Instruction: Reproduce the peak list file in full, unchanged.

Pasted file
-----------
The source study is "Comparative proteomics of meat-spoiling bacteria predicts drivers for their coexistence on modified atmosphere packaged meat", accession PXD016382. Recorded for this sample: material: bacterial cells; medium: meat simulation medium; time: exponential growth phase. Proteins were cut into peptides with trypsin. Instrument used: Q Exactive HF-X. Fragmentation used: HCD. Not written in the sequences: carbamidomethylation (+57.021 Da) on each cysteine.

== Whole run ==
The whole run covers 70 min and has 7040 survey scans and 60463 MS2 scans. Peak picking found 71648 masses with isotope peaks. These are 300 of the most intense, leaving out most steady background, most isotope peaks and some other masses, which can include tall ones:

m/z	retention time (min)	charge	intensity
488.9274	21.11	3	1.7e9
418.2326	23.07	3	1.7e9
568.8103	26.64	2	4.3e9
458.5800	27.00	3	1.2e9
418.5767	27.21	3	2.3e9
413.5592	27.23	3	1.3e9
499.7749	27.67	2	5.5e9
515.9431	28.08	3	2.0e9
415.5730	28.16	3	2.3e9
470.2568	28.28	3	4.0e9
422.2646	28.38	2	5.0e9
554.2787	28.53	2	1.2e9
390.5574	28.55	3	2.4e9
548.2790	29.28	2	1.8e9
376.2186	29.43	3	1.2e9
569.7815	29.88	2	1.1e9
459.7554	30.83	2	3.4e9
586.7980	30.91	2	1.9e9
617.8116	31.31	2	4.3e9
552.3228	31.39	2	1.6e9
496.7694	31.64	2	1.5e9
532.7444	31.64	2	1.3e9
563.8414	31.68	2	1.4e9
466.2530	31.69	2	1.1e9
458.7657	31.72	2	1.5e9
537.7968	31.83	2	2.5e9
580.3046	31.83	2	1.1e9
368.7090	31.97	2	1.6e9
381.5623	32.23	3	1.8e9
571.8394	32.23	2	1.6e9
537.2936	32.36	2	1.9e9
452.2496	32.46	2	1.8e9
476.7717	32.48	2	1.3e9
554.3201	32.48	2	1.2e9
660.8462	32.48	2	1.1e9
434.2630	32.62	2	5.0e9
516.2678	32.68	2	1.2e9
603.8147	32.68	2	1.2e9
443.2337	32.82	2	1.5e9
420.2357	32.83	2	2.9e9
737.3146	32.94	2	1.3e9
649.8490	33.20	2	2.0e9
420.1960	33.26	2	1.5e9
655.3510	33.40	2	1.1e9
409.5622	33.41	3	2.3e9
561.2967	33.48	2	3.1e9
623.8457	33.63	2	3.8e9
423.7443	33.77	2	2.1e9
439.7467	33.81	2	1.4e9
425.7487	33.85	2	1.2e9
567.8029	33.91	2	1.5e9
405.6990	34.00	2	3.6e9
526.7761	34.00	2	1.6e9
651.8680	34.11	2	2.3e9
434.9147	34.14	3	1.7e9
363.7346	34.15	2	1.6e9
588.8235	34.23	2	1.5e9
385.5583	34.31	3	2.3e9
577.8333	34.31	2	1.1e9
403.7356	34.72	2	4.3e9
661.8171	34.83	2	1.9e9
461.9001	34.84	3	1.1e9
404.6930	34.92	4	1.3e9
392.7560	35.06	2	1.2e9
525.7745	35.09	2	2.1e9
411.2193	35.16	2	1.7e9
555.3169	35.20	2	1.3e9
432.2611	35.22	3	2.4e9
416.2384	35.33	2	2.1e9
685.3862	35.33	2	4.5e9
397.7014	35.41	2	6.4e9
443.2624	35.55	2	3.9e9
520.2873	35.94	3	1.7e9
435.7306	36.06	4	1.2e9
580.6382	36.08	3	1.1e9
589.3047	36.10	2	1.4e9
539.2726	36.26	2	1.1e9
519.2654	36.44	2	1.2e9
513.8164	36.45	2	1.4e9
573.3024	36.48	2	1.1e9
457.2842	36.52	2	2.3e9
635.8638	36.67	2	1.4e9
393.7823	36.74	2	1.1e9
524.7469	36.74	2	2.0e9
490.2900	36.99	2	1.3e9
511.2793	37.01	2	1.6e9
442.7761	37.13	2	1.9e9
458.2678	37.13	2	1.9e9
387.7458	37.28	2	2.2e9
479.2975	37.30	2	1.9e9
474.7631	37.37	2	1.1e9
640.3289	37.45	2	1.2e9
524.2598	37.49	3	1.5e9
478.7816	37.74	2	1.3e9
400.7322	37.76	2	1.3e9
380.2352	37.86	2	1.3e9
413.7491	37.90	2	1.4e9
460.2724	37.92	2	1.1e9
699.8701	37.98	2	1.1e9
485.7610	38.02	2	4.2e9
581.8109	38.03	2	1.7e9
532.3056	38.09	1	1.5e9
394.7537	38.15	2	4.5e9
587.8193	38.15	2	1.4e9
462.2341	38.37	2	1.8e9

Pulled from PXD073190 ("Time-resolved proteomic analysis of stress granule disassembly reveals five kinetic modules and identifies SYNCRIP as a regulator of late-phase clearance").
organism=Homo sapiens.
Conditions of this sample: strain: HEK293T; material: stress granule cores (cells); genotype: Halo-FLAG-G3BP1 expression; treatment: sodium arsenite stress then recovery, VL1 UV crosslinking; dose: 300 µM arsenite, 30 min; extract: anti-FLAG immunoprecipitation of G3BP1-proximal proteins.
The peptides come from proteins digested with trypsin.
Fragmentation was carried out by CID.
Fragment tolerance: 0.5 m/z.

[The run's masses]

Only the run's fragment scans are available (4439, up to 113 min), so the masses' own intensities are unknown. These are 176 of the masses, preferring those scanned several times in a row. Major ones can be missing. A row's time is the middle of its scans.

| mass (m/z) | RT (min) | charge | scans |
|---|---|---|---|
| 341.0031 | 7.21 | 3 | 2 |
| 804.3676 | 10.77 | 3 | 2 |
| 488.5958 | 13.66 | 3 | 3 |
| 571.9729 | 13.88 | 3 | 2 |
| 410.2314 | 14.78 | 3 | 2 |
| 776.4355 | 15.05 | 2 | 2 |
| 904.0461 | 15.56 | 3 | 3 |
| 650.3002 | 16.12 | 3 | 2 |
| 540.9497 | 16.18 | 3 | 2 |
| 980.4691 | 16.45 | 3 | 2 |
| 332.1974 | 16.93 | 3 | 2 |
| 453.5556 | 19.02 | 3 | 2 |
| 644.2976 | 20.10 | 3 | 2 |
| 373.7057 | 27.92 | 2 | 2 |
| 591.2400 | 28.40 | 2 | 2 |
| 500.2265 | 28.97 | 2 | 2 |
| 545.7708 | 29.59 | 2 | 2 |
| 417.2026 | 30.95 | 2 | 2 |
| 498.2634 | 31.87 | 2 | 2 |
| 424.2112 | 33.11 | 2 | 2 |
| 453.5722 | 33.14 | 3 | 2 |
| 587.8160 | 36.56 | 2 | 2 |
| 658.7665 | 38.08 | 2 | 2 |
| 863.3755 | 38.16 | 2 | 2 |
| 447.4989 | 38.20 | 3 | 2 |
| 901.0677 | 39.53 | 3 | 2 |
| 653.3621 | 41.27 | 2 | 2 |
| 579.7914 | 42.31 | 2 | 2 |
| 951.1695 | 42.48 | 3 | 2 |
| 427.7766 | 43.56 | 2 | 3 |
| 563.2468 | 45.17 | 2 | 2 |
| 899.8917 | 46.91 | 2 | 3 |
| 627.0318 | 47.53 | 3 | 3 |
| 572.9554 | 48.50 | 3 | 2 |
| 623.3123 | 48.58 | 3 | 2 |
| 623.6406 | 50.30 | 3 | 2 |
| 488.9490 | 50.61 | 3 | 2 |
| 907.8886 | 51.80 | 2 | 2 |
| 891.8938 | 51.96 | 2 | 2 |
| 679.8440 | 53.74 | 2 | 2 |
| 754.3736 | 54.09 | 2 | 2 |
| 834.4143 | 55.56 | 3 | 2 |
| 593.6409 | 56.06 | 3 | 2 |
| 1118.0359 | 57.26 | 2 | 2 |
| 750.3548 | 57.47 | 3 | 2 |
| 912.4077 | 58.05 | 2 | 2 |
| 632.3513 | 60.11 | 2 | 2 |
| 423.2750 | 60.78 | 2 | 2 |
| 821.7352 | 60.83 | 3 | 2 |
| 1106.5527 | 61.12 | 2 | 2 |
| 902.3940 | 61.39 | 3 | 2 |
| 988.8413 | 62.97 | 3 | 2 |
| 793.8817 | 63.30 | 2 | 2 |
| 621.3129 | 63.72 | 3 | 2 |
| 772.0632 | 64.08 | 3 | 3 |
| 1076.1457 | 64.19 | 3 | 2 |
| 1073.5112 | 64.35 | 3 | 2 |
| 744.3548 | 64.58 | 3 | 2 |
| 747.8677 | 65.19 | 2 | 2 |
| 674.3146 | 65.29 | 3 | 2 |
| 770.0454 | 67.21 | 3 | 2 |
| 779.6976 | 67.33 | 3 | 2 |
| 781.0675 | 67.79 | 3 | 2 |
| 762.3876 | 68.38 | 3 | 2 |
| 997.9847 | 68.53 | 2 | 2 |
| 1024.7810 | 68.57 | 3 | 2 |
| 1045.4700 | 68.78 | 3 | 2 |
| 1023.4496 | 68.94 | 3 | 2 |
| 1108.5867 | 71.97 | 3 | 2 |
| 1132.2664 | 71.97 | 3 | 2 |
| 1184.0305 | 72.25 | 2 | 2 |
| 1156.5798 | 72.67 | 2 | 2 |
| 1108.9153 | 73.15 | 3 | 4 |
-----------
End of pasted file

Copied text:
The source study is "Comparative proteomics of meat-spoiling bacteria predicts drivers for their coexistence on modified atmosphere packaged meat", accession PXD016382. Recorded for this sample: material: bacterial cells; medium: meat simulation medium; time: exponential growth phase. Proteins were cut into peptides with trypsin. Instrument used: Q Exactive HF-X. Fragmentation used: HCD. Not written in the sequences: carbamidomethylation (+57.021 Da) on each cysteine.

== Whole run ==
The whole run covers 70 min and has 7040 survey scans and 60463 MS2 scans. Peak picking found 71648 masses with isotope peaks. These are 300 of the most intense, leaving out most steady background, most isotope peaks and some other masses, which can include tall ones:

m/z	retention time (min)	charge	intensity
488.9274	21.11	3	1.7e9
418.2326	23.07	3	1.7e9
568.8103	26.64	2	4.3e9
458.5800	27.00	3	1.2e9
418.5767	27.21	3	2.3e9
413.5592	27.23	3	1.3e9
499.7749	27.67	2	5.5e9
515.9431	28.08	3	2.0e9
415.5730	28.16	3	2.3e9
470.2568	28.28	3	4.0e9
422.2646	28.38	2	5.0e9
554.2787	28.53	2	1.2e9
390.5574	28.55	3	2.4e9
548.2790	29.28	2	1.8e9
376.2186	29.43	3	1.2e9
569.7815	29.88	2	1.1e9
459.7554	30.83	2	3.4e9
586.7980	30.91	2	1.9e9
617.8116	31.31	2	4.3e9
552.3228	31.39	2	1.6e9
496.7694	31.64	2	1.5e9
532.7444	31.64	2	1.3e9
563.8414	31.68	2	1.4e9
466.2530	31.69	2	1.1e9
458.7657	31.72	2	1.5e9
537.7968	31.83	2	2.5e9
580.3046	31.83	2	1.1e9
368.7090	31.97	2	1.6e9
381.5623	32.23	3	1.8e9
571.8394	32.23	2	1.6e9
537.2936	32.36	2	1.9e9
452.2496	32.46	2	1.8e9
476.7717	32.48	2	1.3e9
554.3201	32.48	2	1.2e9
660.8462	32.48	2	1.1e9
434.2630	32.62	2	5.0e9
516.2678	32.68	2	1.2e9
603.8147	32.68	2	1.2e9
443.2337	32.82	2	1.5e9
420.2357	32.83	2	2.9e9
737.3146	32.94	2	1.3e9
649.8490	33.20	2	2.0e9
420.1960	33.26	2	1.5e9
655.3510	33.40	2	1.1e9
409.5622	33.41	3	2.3e9
561.2967	33.48	2	3.1e9
623.8457	33.63	2	3.8e9
423.7443	33.77	2	2.1e9
439.7467	33.81	2	1.4e9
425.7487	33.85	2	1.2e9
567.8029	33.91	2	1.5e9
405.6990	34.00	2	3.6e9
526.7761	34.00	2	1.6e9
651.8680	34.11	2	2.3e9
434.9147	34.14	3	1.7e9
363.7346	34.15	2	1.6e9
588.8235	34.23	2	1.5e9
385.5583	34.31	3	2.3e9
577.8333	34.31	2	1.1e9
403.7356	34.72	2	4.3e9
661.8171	34.83	2	1.9e9
461.9001	34.84	3	1.1e9
404.6930	34.92	4	1.3e9
392.7560	35.06	2	1.2e9
525.7745	35.09	2	2.1e9
411.2193	35.16	2	1.7e9
555.3169	35.20	2	1.3e9
432.2611	35.22	3	2.4e9
416.2384	35.33	2	2.1e9
685.3862	35.33	2	4.5e9
397.7014	35.41	2	6.4e9
443.2624	35.55	2	3.9e9
520.2873	35.94	3	1.7e9
435.7306	36.06	4	1.2e9
580.6382	36.08	3	1.1e9
589.3047	36.10	2	1.4e9
539.2726	36.26	2	1.1e9
519.2654	36.44	2	1.2e9
513.8164	36.45	2	1.4e9
573.3024	36.48	2	1.1e9
457.2842	36.52	2	2.3e9
635.8638	36.67	2	1.4e9
393.7823	36.74	2	1.1e9
524.7469	36.74	2	2.0e9
490.2900	36.99	2	1.3e9
511.2793	37.01	2	1.6e9
442.7761	37.13	2	1.9e9
458.2678	37.13	2	1.9e9
387.7458	37.28	2	2.2e9
479.2975	37.30	2	1.9e9
474.7631	37.37	2	1.1e9
640.3289	37.45	2	1.2e9
524.2598	37.49	3	1.5e9
478.7816	37.74	2	1.3e9
400.7322	37.76	2	1.3e9
380.2352	37.86	2	1.3e9
413.7491	37.90	2	1.4e9
460.2724	37.92	2	1.1e9
699.8701	37.98	2	1.1e9
485.7610	38.02	2	4.2e9
581.8109	38.03	2	1.7e9
532.3056	38.09	1	1.5e9
394.7537	38.15	2	4.5e9
587.8193	38.15	2	1.4e9
462.2341	38.37	2	1.8e9

Pulled from PXD073190 ("Time-resolved proteomic analysis of stress granule disassembly reveals five kinetic modules and identifies SYNCRIP as a regulator of late-phase clearance").
organism=Homo sapiens.
Conditions of this sample: strain: HEK293T; material: stress granule cores (cells); genotype: Halo-FLAG-G3BP1 expression; treatment: sodium arsenite stress then recovery, VL1 UV crosslinking; dose: 300 µM arsenite, 30 min; extract: anti-FLAG immunoprecipitation of G3BP1-proximal proteins.
The peptides come from proteins digested with trypsin.
Fragmentation was carried out by CID.
Fragment tolerance: 0.5 m/z.

[The run's masses]

Only the run's fragment scans are available (4439, up to 113 min), so the masses' own intensities are unknown. These are 176 of the masses, preferring those scanned several times in a row. Major ones can be missing. A row's time is the middle of its scans.

| mass (m/z) | RT (min) | charge | scans |
|---|---|---|---|
| 341.0031 | 7.21 | 3 | 2 |
| 804.3676 | 10.77 | 3 | 2 |
| 488.5958 | 13.66 | 3 | 3 |
| 571.9729 | 13.88 | 3 | 2 |
| 410.2314 | 14.78 | 3 | 2 |
| 776.4355 | 15.05 | 2 | 2 |
| 904.0461 | 15.56 | 3 | 3 |
| 650.3002 | 16.12 | 3 | 2 |
| 540.9497 | 16.18 | 3 | 2 |
| 980.4691 | 16.45 | 3 | 2 |
| 332.1974 | 16.93 | 3 | 2 |
| 453.5556 | 19.02 | 3 | 2 |
| 644.2976 | 20.10 | 3 | 2 |
| 373.7057 | 27.92 | 2 | 2 |
| 591.2400 | 28.40 | 2 | 2 |
| 500.2265 | 28.97 | 2 | 2 |
| 545.7708 | 29.59 | 2 | 2 |
| 417.2026 | 30.95 | 2 | 2 |
| 498.2634 | 31.87 | 2 | 2 |
| 424.2112 | 33.11 | 2 | 2 |
| 453.5722 | 33.14 | 3 | 2 |
| 587.8160 | 36.56 | 2 | 2 |
| 658.7665 | 38.08 | 2 | 2 |
| 863.3755 | 38.16 | 2 | 2 |
| 447.4989 | 38.20 | 3 | 2 |
| 901.0677 | 39.53 | 3 | 2 |
| 653.3621 | 41.27 | 2 | 2 |
| 579.7914 | 42.31 | 2 | 2 |
| 951.1695 | 42.48 | 3 | 2 |
| 427.7766 | 43.56 | 2 | 3 |
| 563.2468 | 45.17 | 2 | 2 |
| 899.8917 | 46.91 | 2 | 3 |
| 627.0318 | 47.53 | 3 | 3 |
| 572.9554 | 48.50 | 3 | 2 |
| 623.3123 | 48.58 | 3 | 2 |
| 623.6406 | 50.30 | 3 | 2 |
| 488.9490 | 50.61 | 3 | 2 |
| 907.8886 | 51.80 | 2 | 2 |
| 891.8938 | 51.96 | 2 | 2 |
| 679.8440 | 53.74 | 2 | 2 |
| 754.3736 | 54.09 | 2 | 2 |
| 834.4143 | 55.56 | 3 | 2 |
| 593.6409 | 56.06 | 3 | 2 |
| 1118.0359 | 57.26 | 2 | 2 |
| 750.3548 | 57.47 | 3 | 2 |
| 912.4077 | 58.05 | 2 | 2 |
| 632.3513 | 60.11 | 2 | 2 |
| 423.2750 | 60.78 | 2 | 2 |
| 821.7352 | 60.83 | 3 | 2 |
| 1106.5527 | 61.12 | 2 | 2 |
| 902.3940 | 61.39 | 3 | 2 |
| 988.8413 | 62.97 | 3 | 2 |
| 793.8817 | 63.30 | 2 | 2 |
| 621.3129 | 63.72 | 3 | 2 |
| 772.0632 | 64.08 | 3 | 3 |
| 1076.1457 | 64.19 | 3 | 2 |
| 1073.5112 | 64.35 | 3 | 2 |
| 744.3548 | 64.58 | 3 | 2 |
| 747.8677 | 65.19 | 2 | 2 |
| 674.3146 | 65.29 | 3 | 2 |
| 770.0454 | 67.21 | 3 | 2 |
| 779.6976 | 67.33 | 3 | 2 |
| 781.0675 | 67.79 | 3 | 2 |
| 762.3876 | 68.38 | 3 | 2 |
| 997.9847 | 68.53 | 2 | 2 |
| 1024.7810 | 68.57 | 3 | 2 |
| 1045.4700 | 68.78 | 3 | 2 |
| 1023.4496 | 68.94 | 3 | 2 |
| 1108.5867 | 71.97 | 3 | 2 |
| 1132.2664 | 71.97 | 3 | 2 |
| 1184.0305 | 72.25 | 2 | 2 |
| 1156.5798 | 72.67 | 2 | 2 |
| 1108.9153 | 73.15 | 3 | 4 |